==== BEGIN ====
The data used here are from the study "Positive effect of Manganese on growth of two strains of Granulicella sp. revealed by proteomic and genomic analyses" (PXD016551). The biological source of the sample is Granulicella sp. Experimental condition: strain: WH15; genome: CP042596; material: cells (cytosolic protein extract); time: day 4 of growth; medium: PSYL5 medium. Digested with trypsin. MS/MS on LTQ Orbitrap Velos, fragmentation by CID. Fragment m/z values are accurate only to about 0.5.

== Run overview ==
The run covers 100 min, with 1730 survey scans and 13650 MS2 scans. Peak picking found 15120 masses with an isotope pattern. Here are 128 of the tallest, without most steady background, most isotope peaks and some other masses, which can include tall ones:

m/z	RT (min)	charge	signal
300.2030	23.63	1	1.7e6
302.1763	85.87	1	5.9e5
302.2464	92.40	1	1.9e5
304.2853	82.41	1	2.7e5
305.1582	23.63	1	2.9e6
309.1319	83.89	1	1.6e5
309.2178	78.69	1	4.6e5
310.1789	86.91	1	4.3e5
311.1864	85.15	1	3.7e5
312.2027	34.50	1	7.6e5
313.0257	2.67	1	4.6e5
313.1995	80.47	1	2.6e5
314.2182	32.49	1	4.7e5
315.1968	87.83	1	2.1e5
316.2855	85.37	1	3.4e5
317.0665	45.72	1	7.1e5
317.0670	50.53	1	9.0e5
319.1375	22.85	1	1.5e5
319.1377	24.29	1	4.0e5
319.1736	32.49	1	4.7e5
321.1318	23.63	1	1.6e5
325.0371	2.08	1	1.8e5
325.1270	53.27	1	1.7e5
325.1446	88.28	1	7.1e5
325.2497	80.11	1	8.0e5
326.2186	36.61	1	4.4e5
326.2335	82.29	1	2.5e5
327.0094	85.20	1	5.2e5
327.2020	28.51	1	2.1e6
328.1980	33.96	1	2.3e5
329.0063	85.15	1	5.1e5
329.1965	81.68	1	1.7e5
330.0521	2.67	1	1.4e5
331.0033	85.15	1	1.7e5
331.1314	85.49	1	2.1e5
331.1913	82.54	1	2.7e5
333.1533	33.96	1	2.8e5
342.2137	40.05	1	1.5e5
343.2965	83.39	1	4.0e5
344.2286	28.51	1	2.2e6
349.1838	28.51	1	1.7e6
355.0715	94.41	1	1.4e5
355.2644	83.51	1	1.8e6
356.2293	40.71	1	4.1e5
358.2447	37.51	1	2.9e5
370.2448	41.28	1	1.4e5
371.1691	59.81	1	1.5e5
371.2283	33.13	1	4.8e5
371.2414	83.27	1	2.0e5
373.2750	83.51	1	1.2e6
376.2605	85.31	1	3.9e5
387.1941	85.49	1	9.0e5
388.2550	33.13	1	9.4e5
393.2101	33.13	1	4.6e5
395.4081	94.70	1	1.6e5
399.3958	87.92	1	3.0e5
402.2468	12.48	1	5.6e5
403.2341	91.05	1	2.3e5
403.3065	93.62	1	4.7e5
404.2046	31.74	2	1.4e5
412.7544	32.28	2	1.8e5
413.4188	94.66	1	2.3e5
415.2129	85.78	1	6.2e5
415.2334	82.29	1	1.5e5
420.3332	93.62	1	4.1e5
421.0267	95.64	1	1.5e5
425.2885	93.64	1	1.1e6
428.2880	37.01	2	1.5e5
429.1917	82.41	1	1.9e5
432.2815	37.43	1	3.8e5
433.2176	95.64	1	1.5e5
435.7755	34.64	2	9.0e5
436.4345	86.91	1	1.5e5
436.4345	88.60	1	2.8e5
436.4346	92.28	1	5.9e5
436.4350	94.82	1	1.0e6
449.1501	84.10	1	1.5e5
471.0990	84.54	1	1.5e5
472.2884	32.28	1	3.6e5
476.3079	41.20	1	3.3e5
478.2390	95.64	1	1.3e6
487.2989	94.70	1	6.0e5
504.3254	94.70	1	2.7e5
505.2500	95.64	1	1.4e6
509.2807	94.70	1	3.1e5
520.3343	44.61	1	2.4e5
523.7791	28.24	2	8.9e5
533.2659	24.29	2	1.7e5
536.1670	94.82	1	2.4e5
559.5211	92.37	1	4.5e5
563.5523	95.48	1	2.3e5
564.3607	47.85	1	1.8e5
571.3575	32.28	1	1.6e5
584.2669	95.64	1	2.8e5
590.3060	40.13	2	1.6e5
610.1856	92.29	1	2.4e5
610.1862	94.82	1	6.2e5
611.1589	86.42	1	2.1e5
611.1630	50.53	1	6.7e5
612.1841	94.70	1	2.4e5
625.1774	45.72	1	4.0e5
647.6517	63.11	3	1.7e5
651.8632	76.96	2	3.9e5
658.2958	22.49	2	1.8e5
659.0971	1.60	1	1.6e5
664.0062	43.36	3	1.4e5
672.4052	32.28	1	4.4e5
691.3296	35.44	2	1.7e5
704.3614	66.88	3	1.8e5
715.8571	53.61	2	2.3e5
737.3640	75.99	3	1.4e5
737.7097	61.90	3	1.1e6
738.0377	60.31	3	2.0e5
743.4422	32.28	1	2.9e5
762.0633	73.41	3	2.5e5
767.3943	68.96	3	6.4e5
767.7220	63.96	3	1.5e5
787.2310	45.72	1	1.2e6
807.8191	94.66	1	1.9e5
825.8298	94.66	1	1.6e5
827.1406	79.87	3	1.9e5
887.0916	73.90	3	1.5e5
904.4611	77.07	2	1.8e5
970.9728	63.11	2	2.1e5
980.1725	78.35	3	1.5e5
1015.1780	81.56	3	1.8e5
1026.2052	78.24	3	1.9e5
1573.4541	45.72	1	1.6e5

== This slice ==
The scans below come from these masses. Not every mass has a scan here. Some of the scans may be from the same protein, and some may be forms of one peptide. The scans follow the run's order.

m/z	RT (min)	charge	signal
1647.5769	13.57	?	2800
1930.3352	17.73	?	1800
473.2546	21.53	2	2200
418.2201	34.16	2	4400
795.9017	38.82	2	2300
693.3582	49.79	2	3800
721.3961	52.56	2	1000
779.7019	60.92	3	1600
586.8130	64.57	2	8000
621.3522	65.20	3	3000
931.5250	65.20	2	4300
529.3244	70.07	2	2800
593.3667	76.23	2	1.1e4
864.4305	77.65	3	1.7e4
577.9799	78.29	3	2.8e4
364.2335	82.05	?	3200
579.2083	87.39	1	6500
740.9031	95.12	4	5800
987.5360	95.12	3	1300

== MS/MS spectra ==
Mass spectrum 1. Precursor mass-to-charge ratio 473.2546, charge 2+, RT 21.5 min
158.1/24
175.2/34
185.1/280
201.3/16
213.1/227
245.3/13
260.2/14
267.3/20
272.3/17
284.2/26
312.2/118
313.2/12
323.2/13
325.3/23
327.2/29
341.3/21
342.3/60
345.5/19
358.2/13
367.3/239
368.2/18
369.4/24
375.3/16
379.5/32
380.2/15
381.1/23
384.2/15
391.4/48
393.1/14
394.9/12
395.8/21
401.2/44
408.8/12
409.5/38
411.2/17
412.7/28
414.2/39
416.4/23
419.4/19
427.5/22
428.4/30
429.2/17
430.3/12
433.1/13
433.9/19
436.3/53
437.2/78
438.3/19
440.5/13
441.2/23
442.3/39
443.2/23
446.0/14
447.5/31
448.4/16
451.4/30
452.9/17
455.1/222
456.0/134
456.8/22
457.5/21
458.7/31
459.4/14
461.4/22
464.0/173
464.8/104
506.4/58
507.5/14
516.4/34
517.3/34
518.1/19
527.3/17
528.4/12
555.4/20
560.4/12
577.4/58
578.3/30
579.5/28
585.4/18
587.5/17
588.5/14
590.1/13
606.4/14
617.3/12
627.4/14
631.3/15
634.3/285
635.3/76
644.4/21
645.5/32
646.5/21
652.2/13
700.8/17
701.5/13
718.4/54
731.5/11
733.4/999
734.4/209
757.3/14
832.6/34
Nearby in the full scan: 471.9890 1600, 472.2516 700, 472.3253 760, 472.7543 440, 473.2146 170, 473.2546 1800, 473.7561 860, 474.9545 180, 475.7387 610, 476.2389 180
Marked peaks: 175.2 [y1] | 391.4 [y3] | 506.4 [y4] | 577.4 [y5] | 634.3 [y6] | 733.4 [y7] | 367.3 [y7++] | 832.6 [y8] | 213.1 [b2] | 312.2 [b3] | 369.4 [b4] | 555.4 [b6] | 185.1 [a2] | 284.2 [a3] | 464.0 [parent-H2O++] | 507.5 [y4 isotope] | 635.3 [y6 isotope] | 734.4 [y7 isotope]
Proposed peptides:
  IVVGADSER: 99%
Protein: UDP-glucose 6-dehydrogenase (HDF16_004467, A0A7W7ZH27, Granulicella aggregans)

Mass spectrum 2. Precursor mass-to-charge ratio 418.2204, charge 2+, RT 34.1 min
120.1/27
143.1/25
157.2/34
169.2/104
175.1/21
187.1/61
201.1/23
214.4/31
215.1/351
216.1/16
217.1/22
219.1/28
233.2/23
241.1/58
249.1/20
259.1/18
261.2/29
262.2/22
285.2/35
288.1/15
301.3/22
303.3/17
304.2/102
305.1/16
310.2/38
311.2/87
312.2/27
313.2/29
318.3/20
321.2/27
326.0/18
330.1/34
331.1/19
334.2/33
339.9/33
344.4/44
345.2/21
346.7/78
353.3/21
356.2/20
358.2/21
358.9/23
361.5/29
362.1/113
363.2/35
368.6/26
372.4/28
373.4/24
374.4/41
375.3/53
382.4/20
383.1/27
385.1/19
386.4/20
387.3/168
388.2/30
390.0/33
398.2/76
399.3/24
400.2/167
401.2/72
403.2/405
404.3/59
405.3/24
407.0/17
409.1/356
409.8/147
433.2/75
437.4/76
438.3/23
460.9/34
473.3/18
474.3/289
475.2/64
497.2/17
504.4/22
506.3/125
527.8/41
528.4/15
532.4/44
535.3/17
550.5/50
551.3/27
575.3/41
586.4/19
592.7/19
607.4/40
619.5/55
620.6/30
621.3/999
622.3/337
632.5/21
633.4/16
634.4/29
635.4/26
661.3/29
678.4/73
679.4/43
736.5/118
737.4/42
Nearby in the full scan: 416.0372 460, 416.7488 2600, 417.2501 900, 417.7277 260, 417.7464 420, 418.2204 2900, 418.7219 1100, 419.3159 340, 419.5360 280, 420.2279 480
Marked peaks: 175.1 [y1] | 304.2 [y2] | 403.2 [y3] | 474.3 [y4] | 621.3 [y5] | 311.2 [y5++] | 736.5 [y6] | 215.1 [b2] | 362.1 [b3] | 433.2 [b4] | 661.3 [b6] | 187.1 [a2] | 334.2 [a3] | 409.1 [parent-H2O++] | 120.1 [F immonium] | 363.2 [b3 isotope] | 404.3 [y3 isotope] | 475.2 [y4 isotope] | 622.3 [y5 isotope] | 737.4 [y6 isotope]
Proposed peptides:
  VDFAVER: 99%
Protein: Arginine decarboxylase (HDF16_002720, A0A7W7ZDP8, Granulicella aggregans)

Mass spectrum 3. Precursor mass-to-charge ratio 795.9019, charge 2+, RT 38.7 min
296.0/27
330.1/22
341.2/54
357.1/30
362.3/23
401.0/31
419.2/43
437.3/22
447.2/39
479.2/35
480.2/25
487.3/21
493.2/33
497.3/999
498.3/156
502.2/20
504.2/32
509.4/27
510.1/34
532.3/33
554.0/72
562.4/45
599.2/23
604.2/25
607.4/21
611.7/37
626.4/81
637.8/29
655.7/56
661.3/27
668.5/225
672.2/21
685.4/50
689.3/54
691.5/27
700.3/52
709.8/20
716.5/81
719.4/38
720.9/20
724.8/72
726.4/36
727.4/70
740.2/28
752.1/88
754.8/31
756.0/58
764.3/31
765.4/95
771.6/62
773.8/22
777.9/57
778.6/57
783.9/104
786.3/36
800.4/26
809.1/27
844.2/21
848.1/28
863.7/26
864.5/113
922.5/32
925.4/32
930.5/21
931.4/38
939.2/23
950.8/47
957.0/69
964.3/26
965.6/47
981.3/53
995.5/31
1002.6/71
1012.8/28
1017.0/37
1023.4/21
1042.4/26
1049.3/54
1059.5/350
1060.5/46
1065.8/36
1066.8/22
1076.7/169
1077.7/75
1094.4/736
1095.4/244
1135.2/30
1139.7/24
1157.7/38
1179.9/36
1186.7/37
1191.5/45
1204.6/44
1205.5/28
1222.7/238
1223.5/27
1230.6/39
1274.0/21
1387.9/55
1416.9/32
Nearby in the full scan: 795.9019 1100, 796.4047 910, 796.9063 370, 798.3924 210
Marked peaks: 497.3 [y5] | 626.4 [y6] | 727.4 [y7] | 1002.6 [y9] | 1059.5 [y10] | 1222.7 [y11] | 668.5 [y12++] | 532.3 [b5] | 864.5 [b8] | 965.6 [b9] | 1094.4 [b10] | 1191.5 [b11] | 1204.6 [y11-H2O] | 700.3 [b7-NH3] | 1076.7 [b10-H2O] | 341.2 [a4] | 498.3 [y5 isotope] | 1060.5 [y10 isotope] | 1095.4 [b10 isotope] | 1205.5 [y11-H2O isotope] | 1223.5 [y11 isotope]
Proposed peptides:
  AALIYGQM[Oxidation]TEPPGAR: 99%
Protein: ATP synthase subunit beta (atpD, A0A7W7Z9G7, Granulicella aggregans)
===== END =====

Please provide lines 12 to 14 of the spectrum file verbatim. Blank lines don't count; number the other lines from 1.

310.1789	86.91	1	4.3e5
311.1864	85.15	1	3.7e5
312.2027	34.50	1	7.6e5